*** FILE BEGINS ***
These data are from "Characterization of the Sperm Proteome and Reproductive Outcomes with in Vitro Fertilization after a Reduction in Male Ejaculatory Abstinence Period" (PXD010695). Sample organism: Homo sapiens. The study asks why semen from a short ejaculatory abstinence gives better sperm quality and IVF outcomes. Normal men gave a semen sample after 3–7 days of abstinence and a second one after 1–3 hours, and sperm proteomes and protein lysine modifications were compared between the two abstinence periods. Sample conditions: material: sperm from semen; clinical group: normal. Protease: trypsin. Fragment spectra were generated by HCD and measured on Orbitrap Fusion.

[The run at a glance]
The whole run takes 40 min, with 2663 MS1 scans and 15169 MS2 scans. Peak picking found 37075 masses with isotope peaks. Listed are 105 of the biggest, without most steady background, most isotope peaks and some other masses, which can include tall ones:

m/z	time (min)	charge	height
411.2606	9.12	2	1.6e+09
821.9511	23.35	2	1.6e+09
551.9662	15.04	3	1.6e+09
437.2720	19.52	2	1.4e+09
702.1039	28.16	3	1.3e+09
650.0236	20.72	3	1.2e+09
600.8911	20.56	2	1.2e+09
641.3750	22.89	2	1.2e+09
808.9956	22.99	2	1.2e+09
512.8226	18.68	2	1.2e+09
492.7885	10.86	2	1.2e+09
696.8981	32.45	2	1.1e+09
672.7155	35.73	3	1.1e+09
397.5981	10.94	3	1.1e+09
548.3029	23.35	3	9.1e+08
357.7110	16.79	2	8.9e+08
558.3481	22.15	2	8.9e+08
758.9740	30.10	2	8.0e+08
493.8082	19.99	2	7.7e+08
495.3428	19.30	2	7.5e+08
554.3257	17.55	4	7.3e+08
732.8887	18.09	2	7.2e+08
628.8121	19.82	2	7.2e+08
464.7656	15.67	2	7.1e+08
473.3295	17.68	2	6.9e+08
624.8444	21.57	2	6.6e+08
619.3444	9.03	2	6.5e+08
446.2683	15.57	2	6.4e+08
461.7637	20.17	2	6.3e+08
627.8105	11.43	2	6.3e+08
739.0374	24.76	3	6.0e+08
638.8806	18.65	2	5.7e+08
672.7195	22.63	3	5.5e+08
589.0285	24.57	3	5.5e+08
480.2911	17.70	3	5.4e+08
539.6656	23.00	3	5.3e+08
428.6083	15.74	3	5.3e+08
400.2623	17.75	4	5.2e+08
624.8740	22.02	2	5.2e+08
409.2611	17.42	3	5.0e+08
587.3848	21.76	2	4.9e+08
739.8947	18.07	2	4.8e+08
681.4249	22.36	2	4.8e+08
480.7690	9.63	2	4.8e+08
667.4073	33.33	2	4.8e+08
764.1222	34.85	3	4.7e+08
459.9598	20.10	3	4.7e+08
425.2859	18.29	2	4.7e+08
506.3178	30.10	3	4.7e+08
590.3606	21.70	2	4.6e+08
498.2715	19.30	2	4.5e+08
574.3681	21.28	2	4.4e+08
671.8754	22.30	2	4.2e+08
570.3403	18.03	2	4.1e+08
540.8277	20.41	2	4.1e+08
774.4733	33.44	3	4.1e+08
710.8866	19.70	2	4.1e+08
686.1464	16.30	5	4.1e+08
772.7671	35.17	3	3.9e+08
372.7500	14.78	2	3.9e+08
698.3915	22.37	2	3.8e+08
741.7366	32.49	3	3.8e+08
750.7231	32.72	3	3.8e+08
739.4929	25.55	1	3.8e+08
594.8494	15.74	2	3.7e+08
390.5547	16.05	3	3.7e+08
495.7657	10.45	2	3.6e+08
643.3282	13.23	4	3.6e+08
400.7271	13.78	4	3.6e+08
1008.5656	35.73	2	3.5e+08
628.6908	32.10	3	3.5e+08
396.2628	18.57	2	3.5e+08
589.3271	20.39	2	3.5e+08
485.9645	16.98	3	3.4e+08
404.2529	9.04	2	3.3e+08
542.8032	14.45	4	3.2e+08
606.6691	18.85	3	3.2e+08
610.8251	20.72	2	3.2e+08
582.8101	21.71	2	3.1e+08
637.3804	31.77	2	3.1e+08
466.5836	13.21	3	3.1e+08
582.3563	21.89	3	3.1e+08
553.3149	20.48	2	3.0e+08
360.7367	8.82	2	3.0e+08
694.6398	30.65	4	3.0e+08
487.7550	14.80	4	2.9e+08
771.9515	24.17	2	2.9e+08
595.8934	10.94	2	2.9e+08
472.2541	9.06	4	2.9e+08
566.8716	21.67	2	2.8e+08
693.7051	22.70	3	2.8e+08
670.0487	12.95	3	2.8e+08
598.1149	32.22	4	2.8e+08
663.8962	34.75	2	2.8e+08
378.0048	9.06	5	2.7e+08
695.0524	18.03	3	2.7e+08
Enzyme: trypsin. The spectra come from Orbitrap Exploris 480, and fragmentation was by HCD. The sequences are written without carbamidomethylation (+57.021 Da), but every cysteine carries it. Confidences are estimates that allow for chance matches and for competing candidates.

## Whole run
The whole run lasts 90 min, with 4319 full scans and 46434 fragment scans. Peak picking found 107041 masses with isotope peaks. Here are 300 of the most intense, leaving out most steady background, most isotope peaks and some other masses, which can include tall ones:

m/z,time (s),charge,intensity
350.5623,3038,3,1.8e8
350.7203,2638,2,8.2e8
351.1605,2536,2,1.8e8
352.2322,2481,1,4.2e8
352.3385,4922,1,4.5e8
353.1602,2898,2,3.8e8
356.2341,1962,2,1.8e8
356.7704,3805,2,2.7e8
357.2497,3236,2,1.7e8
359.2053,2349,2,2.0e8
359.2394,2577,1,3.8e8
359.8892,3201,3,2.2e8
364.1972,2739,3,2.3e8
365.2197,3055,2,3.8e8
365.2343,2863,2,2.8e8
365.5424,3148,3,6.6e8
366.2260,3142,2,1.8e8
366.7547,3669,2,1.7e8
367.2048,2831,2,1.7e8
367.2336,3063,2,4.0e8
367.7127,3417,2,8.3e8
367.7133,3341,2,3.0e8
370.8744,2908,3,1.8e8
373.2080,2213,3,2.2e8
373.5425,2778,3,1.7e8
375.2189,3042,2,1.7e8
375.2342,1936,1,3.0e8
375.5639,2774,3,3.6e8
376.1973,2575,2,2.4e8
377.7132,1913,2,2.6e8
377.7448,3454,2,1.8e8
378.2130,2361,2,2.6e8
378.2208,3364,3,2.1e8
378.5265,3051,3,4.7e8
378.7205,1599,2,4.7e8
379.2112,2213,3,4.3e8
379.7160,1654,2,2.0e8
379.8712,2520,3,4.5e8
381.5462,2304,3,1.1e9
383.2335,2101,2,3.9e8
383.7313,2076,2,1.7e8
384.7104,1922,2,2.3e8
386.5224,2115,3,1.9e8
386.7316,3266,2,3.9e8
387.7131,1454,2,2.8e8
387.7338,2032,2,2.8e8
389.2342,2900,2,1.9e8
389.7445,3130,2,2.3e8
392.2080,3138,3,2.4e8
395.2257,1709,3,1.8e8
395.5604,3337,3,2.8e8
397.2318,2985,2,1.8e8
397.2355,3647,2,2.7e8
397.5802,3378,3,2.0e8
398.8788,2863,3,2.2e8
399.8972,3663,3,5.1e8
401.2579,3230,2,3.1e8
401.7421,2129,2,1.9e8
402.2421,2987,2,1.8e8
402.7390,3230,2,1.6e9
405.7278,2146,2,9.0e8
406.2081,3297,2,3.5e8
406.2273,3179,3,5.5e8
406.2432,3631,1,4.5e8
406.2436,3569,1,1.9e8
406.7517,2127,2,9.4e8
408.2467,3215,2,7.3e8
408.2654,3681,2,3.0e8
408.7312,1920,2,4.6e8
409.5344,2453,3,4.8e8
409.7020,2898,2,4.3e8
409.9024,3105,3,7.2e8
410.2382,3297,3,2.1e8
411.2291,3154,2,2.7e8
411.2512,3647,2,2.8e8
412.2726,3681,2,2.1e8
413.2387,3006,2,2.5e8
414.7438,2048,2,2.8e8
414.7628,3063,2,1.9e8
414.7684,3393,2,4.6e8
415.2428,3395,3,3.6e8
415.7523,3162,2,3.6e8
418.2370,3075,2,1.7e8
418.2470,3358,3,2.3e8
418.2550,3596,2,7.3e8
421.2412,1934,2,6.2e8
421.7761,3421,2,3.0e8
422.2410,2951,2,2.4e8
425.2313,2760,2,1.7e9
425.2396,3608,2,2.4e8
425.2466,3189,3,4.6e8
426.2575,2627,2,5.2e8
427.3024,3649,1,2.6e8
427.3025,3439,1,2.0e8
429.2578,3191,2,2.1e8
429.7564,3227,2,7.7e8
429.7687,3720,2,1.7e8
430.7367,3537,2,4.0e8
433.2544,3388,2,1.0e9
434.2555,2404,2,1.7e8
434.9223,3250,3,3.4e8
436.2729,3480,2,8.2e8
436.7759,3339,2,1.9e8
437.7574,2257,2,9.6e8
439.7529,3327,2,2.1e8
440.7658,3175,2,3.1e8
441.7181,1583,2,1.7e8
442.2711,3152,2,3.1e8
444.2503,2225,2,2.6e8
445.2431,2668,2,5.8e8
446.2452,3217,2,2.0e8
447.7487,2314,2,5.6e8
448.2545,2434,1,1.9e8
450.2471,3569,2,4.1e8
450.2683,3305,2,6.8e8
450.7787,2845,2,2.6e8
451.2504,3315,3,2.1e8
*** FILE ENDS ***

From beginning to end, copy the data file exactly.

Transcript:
These data are from "Characterization of the Sperm Proteome and Reproductive Outcomes with in Vitro Fertilization after a Reduction in Male Ejaculatory Abstinence Period" (PXD010695). Sample organism: Homo sapiens. The study asks why semen from a short ejaculatory abstinence gives better sperm quality and IVF outcomes. Normal men gave a semen sample after 3–7 days of abstinence and a second one after 1–3 hours, and sperm proteomes and protein lysine modifications were compared between the two abstinence periods. Sample conditions: material: sperm from semen; clinical group: normal. Protease: trypsin. Fragment spectra were generated by HCD and measured on Orbitrap Fusion.

[The run at a glance]
The whole run takes 40 min, with 2663 MS1 scans and 15169 MS2 scans. Peak picking found 37075 masses with isotope peaks. Listed are 105 of the biggest, without most steady background, most isotope peaks and some other masses, which can include tall ones:

m/z	time (min)	charge	height
411.2606	9.12	2	1.6e+09
821.9511	23.35	2	1.6e+09
551.9662	15.04	3	1.6e+09
437.2720	19.52	2	1.4e+09
702.1039	28.16	3	1.3e+09
650.0236	20.72	3	1.2e+09
600.8911	20.56	2	1.2e+09
641.3750	22.89	2	1.2e+09
808.9956	22.99	2	1.2e+09
512.8226	18.68	2	1.2e+09
492.7885	10.86	2	1.2e+09
696.8981	32.45	2	1.1e+09
672.7155	35.73	3	1.1e+09
397.5981	10.94	3	1.1e+09
548.3029	23.35	3	9.1e+08
357.7110	16.79	2	8.9e+08
558.3481	22.15	2	8.9e+08
758.9740	30.10	2	8.0e+08
493.8082	19.99	2	7.7e+08
495.3428	19.30	2	7.5e+08
554.3257	17.55	4	7.3e+08
732.8887	18.09	2	7.2e+08
628.8121	19.82	2	7.2e+08
464.7656	15.67	2	7.1e+08
473.3295	17.68	2	6.9e+08
624.8444	21.57	2	6.6e+08
619.3444	9.03	2	6.5e+08
446.2683	15.57	2	6.4e+08
461.7637	20.17	2	6.3e+08
627.8105	11.43	2	6.3e+08
739.0374	24.76	3	6.0e+08
638.8806	18.65	2	5.7e+08
672.7195	22.63	3	5.5e+08
589.0285	24.57	3	5.5e+08
480.2911	17.70	3	5.4e+08
539.6656	23.00	3	5.3e+08
428.6083	15.74	3	5.3e+08
400.2623	17.75	4	5.2e+08
624.8740	22.02	2	5.2e+08
409.2611	17.42	3	5.0e+08
587.3848	21.76	2	4.9e+08
739.8947	18.07	2	4.8e+08
681.4249	22.36	2	4.8e+08
480.7690	9.63	2	4.8e+08
667.4073	33.33	2	4.8e+08
764.1222	34.85	3	4.7e+08
459.9598	20.10	3	4.7e+08
425.2859	18.29	2	4.7e+08
506.3178	30.10	3	4.7e+08
590.3606	21.70	2	4.6e+08
498.2715	19.30	2	4.5e+08
574.3681	21.28	2	4.4e+08
671.8754	22.30	2	4.2e+08
570.3403	18.03	2	4.1e+08
540.8277	20.41	2	4.1e+08
774.4733	33.44	3	4.1e+08
710.8866	19.70	2	4.1e+08
686.1464	16.30	5	4.1e+08
772.7671	35.17	3	3.9e+08
372.7500	14.78	2	3.9e+08
698.3915	22.37	2	3.8e+08
741.7366	32.49	3	3.8e+08
750.7231	32.72	3	3.8e+08
739.4929	25.55	1	3.8e+08
594.8494	15.74	2	3.7e+08
390.5547	16.05	3	3.7e+08
495.7657	10.45	2	3.6e+08
643.3282	13.23	4	3.6e+08
400.7271	13.78	4	3.6e+08
1008.5656	35.73	2	3.5e+08
628.6908	32.10	3	3.5e+08
396.2628	18.57	2	3.5e+08
589.3271	20.39	2	3.5e+08
485.9645	16.98	3	3.4e+08
404.2529	9.04	2	3.3e+08
542.8032	14.45	4	3.2e+08
606.6691	18.85	3	3.2e+08
610.8251	20.72	2	3.2e+08
582.8101	21.71	2	3.1e+08
637.3804	31.77	2	3.1e+08
466.5836	13.21	3	3.1e+08
582.3563	21.89	3	3.1e+08
553.3149	20.48	2	3.0e+08
360.7367	8.82	2	3.0e+08
694.6398	30.65	4	3.0e+08
487.7550	14.80	4	2.9e+08
771.9515	24.17	2	2.9e+08
595.8934	10.94	2	2.9e+08
472.2541	9.06	4	2.9e+08
566.8716	21.67	2	2.8e+08
693.7051	22.70	3	2.8e+08
670.0487	12.95	3	2.8e+08
598.1149	32.22	4	2.8e+08
663.8962	34.75	2	2.8e+08
378.0048	9.06	5	2.7e+08
695.0524	18.03	3	2.7e+08
Enzyme: trypsin. The spectra come from Orbitrap Exploris 480, and fragmentation was by HCD. The sequences are written without carbamidomethylation (+57.021 Da), but every cysteine carries it. Confidences are estimates that allow for chance matches and for competing candidates.

## Whole run
The whole run lasts 90 min, with 4319 full scans and 46434 fragment scans. Peak picking found 107041 masses with isotope peaks. Here are 300 of the most intense, leaving out most steady background, most isotope peaks and some other masses, which can include tall ones:

m/z,time (s),charge,intensity
350.5623,3038,3,1.8e8
350.7203,2638,2,8.2e8
351.1605,2536,2,1.8e8
352.2322,2481,1,4.2e8
352.3385,4922,1,4.5e8
353.1602,2898,2,3.8e8
356.2341,1962,2,1.8e8
356.7704,3805,2,2.7e8
357.2497,3236,2,1.7e8
359.2053,2349,2,2.0e8
359.2394,2577,1,3.8e8
359.8892,3201,3,2.2e8
364.1972,2739,3,2.3e8
365.2197,3055,2,3.8e8
365.2343,2863,2,2.8e8
365.5424,3148,3,6.6e8
366.2260,3142,2,1.8e8
366.7547,3669,2,1.7e8
367.2048,2831,2,1.7e8
367.2336,3063,2,4.0e8
367.7127,3417,2,8.3e8
367.7133,3341,2,3.0e8
370.8744,2908,3,1.8e8
373.2080,2213,3,2.2e8
373.5425,2778,3,1.7e8
375.2189,3042,2,1.7e8
375.2342,1936,1,3.0e8
375.5639,2774,3,3.6e8
376.1973,2575,2,2.4e8
377.7132,1913,2,2.6e8
377.7448,3454,2,1.8e8
378.2130,2361,2,2.6e8
378.2208,3364,3,2.1e8
378.5265,3051,3,4.7e8
378.7205,1599,2,4.7e8
379.2112,2213,3,4.3e8
379.7160,1654,2,2.0e8
379.8712,2520,3,4.5e8
381.5462,2304,3,1.1e9
383.2335,2101,2,3.9e8
383.7313,2076,2,1.7e8
384.7104,1922,2,2.3e8
386.5224,2115,3,1.9e8
386.7316,3266,2,3.9e8
387.7131,1454,2,2.8e8
387.7338,2032,2,2.8e8
389.2342,2900,2,1.9e8
389.7445,3130,2,2.3e8
392.2080,3138,3,2.4e8
395.2257,1709,3,1.8e8
395.5604,3337,3,2.8e8
397.2318,2985,2,1.8e8
397.2355,3647,2,2.7e8
397.5802,3378,3,2.0e8
398.8788,2863,3,2.2e8
399.8972,3663,3,5.1e8
401.2579,3230,2,3.1e8
401.7421,2129,2,1.9e8
402.2421,2987,2,1.8e8
402.7390,3230,2,1.6e9
405.7278,2146,2,9.0e8
406.2081,3297,2,3.5e8
406.2273,3179,3,5.5e8
406.2432,3631,1,4.5e8
406.2436,3569,1,1.9e8
406.7517,2127,2,9.4e8
408.2467,3215,2,7.3e8
408.2654,3681,2,3.0e8
408.7312,1920,2,4.6e8
409.5344,2453,3,4.8e8
409.7020,2898,2,4.3e8
409.9024,3105,3,7.2e8
410.2382,3297,3,2.1e8
411.2291,3154,2,2.7e8
411.2512,3647,2,2.8e8
412.2726,3681,2,2.1e8
413.2387,3006,2,2.5e8
414.7438,2048,2,2.8e8
414.7628,3063,2,1.9e8
414.7684,3393,2,4.6e8
415.2428,3395,3,3.6e8
415.7523,3162,2,3.6e8
418.2370,3075,2,1.7e8
418.2470,3358,3,2.3e8
418.2550,3596,2,7.3e8
421.2412,1934,2,6.2e8
421.7761,3421,2,3.0e8
422.2410,2951,2,2.4e8
425.2313,2760,2,1.7e9
425.2396,3608,2,2.4e8
425.2466,3189,3,4.6e8
426.2575,2627,2,5.2e8
427.3024,3649,1,2.6e8
427.3025,3439,1,2.0e8
429.2578,3191,2,2.1e8
429.7564,3227,2,7.7e8
429.7687,3720,2,1.7e8
430.7367,3537,2,4.0e8
433.2544,3388,2,1.0e9
434.2555,2404,2,1.7e8
434.9223,3250,3,3.4e8
436.2729,3480,2,8.2e8
436.7759,3339,2,1.9e8
437.7574,2257,2,9.6e8
439.7529,3327,2,2.1e8
440.7658,3175,2,3.1e8
441.7181,1583,2,1.7e8
442.2711,3152,2,3.1e8
444.2503,2225,2,2.6e8
445.2431,2668,2,5.8e8
446.2452,3217,2,2.0e8
447.7487,2314,2,5.6e8
448.2545,2434,1,1.9e8
450.2471,3569,2,4.1e8
450.2683,3305,2,6.8e8
450.7787,2845,2,2.6e8
451.2504,3315,3,2.1e8